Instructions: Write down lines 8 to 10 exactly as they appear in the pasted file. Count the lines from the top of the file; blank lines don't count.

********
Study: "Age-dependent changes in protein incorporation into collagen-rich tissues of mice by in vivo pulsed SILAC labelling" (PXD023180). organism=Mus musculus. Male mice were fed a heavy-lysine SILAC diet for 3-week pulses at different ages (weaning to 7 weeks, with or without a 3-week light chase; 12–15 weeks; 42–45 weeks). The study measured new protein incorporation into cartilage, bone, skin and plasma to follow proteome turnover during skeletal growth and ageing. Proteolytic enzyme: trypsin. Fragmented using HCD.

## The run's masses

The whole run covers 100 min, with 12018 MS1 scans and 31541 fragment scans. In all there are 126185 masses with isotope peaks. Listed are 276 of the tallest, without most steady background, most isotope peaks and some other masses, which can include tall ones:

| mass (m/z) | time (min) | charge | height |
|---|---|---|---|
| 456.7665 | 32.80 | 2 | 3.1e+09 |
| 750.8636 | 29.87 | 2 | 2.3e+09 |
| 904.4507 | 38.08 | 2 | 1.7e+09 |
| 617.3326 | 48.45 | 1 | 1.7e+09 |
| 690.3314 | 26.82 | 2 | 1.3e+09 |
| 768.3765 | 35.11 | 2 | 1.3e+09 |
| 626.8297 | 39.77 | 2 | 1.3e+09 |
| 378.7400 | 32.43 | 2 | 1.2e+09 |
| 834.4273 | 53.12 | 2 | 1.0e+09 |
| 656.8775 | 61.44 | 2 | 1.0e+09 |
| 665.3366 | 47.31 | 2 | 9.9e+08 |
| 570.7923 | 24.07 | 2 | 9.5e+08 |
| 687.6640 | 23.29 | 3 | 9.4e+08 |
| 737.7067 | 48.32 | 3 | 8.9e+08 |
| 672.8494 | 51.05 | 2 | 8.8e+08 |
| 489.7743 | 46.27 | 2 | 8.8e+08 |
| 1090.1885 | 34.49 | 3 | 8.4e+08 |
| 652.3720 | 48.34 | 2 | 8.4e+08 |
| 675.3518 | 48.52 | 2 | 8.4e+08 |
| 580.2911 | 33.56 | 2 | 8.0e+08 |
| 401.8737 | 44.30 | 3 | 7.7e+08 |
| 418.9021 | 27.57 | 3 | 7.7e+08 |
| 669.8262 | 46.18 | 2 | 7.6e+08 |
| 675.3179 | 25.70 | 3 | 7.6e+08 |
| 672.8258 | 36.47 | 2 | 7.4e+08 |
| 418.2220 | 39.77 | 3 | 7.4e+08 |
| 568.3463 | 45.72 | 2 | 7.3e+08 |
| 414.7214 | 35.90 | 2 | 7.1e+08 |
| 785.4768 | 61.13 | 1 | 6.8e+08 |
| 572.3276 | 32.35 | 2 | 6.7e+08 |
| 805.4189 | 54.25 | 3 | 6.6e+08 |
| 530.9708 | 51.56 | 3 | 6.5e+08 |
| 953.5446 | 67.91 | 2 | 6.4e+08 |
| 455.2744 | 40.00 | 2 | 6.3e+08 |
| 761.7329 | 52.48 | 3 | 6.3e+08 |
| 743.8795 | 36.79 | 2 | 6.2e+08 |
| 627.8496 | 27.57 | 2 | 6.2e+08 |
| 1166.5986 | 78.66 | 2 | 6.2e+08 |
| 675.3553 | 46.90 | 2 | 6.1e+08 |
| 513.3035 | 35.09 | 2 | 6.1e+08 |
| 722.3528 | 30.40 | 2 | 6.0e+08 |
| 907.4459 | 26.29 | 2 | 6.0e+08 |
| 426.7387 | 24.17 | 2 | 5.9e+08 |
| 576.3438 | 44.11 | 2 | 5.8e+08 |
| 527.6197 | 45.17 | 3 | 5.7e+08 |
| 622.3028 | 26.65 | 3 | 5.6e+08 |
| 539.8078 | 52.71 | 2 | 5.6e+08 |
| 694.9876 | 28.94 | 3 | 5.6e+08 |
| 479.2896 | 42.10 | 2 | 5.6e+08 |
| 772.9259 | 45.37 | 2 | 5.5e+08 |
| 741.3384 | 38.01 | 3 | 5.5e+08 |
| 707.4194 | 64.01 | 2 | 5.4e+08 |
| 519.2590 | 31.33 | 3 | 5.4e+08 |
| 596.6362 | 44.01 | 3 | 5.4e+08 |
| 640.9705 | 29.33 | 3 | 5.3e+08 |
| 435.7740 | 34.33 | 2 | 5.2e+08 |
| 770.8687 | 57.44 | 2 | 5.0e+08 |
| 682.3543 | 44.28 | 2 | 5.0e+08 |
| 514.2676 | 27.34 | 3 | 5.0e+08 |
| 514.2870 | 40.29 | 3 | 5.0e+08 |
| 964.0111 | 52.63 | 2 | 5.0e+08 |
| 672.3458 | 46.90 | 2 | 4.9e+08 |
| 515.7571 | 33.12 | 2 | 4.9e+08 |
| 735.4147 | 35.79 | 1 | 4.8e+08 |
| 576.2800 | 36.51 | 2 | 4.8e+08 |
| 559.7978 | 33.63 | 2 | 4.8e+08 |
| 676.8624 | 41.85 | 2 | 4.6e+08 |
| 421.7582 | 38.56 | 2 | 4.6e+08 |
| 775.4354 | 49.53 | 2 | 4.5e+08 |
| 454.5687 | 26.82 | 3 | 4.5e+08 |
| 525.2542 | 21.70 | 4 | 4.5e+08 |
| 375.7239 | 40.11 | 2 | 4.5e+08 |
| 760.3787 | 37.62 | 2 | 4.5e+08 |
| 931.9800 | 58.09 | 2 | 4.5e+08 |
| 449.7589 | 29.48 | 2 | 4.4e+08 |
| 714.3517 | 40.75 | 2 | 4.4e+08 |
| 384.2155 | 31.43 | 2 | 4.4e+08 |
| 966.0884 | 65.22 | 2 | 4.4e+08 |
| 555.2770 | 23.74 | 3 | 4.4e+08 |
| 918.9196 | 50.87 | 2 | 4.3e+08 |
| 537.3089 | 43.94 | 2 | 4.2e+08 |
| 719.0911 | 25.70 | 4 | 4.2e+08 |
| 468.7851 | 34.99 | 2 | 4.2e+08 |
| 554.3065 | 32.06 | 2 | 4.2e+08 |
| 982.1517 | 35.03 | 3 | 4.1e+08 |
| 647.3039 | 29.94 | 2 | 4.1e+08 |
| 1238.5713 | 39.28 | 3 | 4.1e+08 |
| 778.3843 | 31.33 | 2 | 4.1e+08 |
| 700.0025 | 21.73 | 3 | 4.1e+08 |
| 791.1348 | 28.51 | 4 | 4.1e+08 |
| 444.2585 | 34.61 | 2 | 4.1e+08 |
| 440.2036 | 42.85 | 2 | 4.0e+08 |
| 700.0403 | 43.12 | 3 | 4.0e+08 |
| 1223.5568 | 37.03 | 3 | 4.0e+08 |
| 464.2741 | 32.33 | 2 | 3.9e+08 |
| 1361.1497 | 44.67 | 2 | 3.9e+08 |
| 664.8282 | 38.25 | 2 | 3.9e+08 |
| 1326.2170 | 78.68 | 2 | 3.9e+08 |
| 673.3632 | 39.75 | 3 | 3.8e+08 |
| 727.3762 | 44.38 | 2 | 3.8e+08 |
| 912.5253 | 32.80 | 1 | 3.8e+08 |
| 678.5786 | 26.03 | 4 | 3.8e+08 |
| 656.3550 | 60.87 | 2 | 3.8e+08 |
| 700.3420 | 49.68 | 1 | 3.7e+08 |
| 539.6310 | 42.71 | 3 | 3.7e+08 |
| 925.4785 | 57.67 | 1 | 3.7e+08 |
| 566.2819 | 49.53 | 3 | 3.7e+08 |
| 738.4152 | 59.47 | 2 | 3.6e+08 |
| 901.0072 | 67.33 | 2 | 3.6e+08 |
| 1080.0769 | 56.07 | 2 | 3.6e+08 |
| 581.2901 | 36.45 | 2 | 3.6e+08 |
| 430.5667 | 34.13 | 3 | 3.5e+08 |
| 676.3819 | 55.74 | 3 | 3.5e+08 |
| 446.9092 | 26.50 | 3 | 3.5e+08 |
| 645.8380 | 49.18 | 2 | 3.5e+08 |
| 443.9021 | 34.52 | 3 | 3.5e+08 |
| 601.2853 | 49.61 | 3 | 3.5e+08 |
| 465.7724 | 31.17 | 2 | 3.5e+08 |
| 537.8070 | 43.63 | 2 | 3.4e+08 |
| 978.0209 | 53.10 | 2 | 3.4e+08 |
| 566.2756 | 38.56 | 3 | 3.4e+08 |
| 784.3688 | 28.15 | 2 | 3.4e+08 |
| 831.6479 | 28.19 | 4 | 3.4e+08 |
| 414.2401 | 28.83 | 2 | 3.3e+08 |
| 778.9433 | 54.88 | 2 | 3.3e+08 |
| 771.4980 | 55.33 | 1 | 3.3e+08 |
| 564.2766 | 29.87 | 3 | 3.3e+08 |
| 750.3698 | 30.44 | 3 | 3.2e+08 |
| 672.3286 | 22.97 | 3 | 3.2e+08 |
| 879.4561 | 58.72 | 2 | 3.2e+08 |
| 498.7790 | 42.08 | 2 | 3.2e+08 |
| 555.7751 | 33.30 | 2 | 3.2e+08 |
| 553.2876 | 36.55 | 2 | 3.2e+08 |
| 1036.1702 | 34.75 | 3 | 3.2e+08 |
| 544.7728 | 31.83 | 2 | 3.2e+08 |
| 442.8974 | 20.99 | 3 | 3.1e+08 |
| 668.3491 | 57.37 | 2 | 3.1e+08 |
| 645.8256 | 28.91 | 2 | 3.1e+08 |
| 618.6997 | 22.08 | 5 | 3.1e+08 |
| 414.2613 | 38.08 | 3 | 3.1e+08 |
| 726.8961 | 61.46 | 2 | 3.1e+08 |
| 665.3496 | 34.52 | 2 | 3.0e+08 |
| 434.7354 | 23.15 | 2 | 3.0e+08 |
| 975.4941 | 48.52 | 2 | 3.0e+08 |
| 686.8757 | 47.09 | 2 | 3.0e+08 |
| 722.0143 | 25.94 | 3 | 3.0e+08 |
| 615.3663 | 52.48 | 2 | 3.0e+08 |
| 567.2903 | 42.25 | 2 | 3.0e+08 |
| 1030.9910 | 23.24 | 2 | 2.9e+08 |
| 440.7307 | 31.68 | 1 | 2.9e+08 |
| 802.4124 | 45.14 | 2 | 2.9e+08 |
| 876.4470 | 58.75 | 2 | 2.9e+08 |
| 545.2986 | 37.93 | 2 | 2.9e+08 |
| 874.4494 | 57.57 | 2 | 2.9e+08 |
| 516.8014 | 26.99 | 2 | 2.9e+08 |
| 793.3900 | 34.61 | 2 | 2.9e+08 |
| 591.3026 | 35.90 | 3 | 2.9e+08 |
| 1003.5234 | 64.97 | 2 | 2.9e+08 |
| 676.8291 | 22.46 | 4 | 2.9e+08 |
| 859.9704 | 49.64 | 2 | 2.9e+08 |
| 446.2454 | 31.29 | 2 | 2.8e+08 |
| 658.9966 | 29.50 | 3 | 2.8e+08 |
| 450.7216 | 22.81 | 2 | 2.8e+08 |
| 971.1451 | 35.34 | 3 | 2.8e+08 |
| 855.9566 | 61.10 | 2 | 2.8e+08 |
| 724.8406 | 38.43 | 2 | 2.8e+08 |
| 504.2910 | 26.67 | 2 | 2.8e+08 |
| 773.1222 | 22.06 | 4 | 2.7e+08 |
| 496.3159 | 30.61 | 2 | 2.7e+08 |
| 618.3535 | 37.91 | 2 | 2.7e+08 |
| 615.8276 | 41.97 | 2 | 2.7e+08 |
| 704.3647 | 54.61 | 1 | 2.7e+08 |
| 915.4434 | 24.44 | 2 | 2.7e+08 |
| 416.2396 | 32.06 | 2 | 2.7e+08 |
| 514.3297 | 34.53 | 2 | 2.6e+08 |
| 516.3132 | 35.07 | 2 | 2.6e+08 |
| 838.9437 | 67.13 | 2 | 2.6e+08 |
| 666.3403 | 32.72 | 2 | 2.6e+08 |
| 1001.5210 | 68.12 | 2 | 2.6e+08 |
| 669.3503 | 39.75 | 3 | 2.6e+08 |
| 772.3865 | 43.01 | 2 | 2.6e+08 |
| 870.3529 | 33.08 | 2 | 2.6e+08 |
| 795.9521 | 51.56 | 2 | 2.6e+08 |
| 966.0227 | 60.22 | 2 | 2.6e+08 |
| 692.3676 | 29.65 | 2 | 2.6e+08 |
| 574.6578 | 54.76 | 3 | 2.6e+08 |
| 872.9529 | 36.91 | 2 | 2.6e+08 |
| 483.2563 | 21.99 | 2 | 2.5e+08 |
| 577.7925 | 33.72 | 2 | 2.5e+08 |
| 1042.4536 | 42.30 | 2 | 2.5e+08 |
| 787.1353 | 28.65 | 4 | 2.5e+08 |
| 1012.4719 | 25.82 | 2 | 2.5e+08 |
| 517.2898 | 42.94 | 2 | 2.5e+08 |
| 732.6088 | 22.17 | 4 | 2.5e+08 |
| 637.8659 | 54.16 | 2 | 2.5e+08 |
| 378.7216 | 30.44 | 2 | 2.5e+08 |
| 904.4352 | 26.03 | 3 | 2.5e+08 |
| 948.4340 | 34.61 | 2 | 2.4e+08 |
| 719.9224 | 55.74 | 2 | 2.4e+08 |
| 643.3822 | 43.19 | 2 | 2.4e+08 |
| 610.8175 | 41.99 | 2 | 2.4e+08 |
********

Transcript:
| 904.4507 | 38.08 | 2 | 1.7e+09 |
| 617.3326 | 48.45 | 1 | 1.7e+09 |
| 690.3314 | 26.82 | 2 | 1.3e+09 |